HSE communications chief learned of smear-test audit from RTÉ
Paul Connors says that CervicalCheck’s reputation will be difficult to rebuild
Vicky Phelan: when the story broke she had settled her High Court action against the American laboratory which misread her abnormal 2011 smear test, the “person who knew most about CervicalCheck wasn’t in the country” – ie the programme’s former clinical director, Dr Gráinne Flannelly. Photograph: Collins Courts
The first the Health Service Executive’s national director of communications heard about an audit of cervical smear tests and the subsequent failure to inform women about their results, was last Thursday when contacted by RTÉ news.
Paul Connors, addressing a conference on maternity services, the media and the law on Thursday said he had “heard of the Vicky Phelan case” but not about that information about their smear tests had also been kept from hundreds of other women.
He said the HSE was “in the middle of a very difficult period”, that the reputation of the national cervical cancer screening programme CervicalCheck had suffered “a significant blow [that would be] difficult to rebuild”.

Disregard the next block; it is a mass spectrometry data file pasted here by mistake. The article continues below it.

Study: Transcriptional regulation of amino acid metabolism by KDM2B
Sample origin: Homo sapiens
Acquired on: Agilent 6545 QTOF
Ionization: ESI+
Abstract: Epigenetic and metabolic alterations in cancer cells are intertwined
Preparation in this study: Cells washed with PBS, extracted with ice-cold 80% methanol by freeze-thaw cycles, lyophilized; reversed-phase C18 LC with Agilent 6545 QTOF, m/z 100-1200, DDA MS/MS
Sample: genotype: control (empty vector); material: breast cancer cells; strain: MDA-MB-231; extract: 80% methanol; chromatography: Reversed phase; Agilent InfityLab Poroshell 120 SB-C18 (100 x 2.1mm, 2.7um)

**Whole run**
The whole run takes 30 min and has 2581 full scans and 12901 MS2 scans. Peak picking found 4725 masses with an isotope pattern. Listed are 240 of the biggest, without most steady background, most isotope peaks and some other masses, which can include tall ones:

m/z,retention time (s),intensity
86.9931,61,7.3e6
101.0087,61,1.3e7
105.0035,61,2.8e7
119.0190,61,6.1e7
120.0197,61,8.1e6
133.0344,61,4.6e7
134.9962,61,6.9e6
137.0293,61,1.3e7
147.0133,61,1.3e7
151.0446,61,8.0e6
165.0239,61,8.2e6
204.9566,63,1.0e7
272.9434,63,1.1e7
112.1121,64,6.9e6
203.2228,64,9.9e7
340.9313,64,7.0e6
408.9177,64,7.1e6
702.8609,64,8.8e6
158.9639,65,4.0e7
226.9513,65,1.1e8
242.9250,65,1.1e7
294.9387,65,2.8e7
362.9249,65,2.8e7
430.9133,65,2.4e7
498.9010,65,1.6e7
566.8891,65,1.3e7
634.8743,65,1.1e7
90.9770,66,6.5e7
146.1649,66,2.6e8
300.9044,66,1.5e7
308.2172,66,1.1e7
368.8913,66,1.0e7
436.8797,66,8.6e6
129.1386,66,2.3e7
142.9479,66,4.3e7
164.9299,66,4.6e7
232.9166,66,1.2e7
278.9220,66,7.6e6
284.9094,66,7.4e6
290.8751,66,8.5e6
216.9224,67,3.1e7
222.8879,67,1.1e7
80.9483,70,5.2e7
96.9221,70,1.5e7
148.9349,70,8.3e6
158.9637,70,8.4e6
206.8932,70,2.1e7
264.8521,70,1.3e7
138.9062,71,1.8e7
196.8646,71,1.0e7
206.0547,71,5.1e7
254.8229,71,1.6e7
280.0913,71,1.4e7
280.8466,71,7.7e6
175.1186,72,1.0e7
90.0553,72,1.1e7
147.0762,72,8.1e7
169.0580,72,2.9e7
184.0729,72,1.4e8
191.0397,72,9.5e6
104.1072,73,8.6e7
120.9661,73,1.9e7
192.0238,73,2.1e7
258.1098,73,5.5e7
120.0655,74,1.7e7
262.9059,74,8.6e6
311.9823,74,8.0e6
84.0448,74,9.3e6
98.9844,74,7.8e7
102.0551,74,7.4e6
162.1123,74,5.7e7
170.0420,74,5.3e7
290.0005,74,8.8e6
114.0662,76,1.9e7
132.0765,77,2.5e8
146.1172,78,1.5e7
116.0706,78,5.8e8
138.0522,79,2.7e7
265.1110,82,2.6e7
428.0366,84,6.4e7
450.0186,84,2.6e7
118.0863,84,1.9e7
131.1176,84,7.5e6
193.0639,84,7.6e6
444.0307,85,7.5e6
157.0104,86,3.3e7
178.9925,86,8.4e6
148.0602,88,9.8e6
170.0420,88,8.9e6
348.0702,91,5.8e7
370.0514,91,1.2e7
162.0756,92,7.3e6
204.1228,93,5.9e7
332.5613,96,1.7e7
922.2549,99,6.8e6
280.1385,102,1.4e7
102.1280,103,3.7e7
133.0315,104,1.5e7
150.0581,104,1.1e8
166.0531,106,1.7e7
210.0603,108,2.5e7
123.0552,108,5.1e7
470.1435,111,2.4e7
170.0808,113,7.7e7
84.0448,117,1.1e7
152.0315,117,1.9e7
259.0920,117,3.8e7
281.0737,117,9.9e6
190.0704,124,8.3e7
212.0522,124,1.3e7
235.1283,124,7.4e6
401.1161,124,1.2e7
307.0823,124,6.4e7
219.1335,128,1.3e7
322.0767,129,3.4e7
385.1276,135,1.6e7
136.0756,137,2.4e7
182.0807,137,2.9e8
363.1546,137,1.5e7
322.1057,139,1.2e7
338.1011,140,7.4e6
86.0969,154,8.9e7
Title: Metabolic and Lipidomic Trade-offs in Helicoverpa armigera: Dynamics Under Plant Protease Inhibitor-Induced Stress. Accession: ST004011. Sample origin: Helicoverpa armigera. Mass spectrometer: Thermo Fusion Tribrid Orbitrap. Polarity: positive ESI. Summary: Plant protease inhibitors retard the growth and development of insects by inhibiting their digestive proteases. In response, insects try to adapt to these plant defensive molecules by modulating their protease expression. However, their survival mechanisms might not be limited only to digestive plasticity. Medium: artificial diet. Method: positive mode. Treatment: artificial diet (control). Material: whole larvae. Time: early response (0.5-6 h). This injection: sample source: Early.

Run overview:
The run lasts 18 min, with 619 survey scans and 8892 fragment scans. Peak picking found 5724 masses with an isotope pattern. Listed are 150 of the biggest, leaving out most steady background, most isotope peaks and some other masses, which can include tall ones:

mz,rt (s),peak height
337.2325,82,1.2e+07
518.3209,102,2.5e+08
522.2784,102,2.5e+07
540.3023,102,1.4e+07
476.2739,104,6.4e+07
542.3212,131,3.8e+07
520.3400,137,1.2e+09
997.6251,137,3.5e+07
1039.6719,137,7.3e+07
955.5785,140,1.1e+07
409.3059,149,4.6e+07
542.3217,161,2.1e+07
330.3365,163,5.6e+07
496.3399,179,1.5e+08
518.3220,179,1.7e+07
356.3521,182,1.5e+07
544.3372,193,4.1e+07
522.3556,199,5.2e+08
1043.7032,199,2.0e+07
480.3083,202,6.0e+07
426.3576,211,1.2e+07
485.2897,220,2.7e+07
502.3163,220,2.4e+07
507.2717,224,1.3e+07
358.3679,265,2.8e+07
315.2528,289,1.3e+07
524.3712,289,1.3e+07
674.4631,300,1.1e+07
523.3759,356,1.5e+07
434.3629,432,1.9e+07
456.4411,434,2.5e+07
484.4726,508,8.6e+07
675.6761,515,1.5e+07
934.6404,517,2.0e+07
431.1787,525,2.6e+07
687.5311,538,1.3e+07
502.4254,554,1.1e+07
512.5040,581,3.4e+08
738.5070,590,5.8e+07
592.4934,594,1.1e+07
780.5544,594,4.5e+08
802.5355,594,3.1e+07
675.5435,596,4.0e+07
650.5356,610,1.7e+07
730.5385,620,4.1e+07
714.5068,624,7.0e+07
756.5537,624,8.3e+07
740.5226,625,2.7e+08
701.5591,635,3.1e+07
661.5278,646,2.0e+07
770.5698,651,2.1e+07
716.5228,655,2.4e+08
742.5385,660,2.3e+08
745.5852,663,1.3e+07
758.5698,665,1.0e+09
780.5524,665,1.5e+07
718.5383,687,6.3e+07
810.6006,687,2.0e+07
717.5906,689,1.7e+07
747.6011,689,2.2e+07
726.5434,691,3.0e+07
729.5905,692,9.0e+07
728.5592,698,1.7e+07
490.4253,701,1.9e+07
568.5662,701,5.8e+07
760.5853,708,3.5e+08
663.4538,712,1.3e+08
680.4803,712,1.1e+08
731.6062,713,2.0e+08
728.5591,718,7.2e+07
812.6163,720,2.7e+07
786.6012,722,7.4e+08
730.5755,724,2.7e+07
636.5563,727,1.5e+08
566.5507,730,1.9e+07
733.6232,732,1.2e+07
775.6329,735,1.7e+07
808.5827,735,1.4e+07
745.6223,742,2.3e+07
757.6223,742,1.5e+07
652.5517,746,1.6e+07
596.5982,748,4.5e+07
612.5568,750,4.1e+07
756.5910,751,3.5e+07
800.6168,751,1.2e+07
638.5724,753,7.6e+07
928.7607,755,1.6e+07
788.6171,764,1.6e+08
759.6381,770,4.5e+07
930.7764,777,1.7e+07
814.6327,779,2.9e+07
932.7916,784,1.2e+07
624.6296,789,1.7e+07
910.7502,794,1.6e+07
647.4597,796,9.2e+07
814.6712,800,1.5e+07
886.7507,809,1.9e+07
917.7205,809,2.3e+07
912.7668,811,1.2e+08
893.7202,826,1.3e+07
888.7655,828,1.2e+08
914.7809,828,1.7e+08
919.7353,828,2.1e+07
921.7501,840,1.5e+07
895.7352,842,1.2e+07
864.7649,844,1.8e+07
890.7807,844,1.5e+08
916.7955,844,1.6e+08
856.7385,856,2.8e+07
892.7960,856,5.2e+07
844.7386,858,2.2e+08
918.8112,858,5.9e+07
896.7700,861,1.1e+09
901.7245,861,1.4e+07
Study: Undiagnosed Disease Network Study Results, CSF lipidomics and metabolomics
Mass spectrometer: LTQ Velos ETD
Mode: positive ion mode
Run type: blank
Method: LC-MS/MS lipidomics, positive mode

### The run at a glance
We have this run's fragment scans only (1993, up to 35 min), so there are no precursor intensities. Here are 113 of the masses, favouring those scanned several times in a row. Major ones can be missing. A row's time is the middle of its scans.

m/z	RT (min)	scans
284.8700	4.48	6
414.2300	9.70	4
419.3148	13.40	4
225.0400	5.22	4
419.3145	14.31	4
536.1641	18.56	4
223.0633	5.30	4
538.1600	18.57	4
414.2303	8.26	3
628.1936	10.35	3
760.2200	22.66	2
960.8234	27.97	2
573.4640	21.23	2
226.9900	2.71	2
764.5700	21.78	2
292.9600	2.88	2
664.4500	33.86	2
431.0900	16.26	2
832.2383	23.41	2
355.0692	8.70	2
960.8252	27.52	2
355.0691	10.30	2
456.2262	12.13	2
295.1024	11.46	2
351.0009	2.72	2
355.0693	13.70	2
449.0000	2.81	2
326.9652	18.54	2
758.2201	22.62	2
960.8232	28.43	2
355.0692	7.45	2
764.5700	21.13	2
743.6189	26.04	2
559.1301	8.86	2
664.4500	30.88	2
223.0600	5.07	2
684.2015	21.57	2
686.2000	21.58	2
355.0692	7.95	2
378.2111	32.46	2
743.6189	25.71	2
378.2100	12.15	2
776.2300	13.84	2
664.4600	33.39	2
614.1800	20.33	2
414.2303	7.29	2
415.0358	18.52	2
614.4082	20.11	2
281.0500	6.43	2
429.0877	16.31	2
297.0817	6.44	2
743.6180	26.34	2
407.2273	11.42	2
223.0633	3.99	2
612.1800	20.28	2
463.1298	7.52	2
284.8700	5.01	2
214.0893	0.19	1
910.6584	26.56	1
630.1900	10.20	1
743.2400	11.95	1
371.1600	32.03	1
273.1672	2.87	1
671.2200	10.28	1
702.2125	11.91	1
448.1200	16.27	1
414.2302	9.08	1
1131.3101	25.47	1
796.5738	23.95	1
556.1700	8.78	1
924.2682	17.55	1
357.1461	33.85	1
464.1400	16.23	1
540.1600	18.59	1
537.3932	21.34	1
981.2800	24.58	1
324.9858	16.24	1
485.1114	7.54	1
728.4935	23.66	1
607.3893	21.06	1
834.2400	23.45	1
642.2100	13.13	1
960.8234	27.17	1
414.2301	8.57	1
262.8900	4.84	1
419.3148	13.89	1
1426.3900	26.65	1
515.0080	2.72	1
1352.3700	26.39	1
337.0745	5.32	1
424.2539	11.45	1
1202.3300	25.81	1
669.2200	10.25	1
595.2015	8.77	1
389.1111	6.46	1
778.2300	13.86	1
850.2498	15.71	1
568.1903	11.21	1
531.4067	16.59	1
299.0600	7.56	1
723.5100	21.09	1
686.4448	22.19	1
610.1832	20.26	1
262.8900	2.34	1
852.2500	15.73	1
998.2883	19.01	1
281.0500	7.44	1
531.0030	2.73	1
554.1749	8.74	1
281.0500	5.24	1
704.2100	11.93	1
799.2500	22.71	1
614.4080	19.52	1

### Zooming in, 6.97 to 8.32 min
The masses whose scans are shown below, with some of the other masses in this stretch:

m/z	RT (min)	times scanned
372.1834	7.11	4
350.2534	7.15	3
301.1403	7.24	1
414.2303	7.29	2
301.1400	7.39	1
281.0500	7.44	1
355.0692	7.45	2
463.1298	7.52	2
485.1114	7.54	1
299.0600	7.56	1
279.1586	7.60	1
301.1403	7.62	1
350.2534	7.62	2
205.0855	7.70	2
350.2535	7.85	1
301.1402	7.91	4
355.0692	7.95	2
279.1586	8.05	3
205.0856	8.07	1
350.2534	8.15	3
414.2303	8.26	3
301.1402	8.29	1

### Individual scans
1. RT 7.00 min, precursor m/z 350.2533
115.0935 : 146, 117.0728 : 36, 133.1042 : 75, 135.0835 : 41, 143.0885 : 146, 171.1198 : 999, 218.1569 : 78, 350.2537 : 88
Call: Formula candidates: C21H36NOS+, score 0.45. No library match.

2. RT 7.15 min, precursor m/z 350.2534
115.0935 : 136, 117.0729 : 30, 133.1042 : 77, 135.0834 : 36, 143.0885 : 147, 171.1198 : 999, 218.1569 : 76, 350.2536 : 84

Ms Phelan, a Limerick mother of two, was incorrectly told in 2011 her smear test was normal. She was diagnosed with cancer in 2014 and only told her 2011 smear had been part of a wider audit and it had been a “false negative” in September 2017.
Mr Connors said when the story broke last Wednesday, that Ms Phelan, whose cancer is terminal, had settled her High Court action against the American laboratory which misread her abnormal 2011 smear test for €2.5 million, the “person who knew most about CervicalCheck wasn’t in the country” – ie the programme’s former clinical director, Dr Gráinne Flannelly.
It emerged the following day more than 200 women diagnosed with cervical cancer, whose earlier smears were also rechecked, were not told they could and should have received earlier intervention than they actually did.
Dr Flannelly did an interview by Skype with RTÉ news on Thursday evening, and was on Morning Ireland in the RTÉ radio studio on Friday morning. She told the programme: “My sense is that all the patients have been told . . . I can’t tell you for sure that the 206 patients are aware.”
Mr Connors said on Thursday: “It was very difficult to sort through the numbers which were mind-numbingly intricate. If we had had an extra 24 hours to work through the numbers . . . It took the guts of a day to actually understand what we were talking about and then we were under pressure to go out and explain.
“On the one hand we had to understand the numbers and on the other side we had to be visible. We had to make a decision about coming out and being visible. I would have waited another five hours [to better understand the numbers].”
He said he was “sincerely sorry for the suffering and distress [caused to women]. It should never have happened.” He hoped the reputation of CervicalCheck could be restored.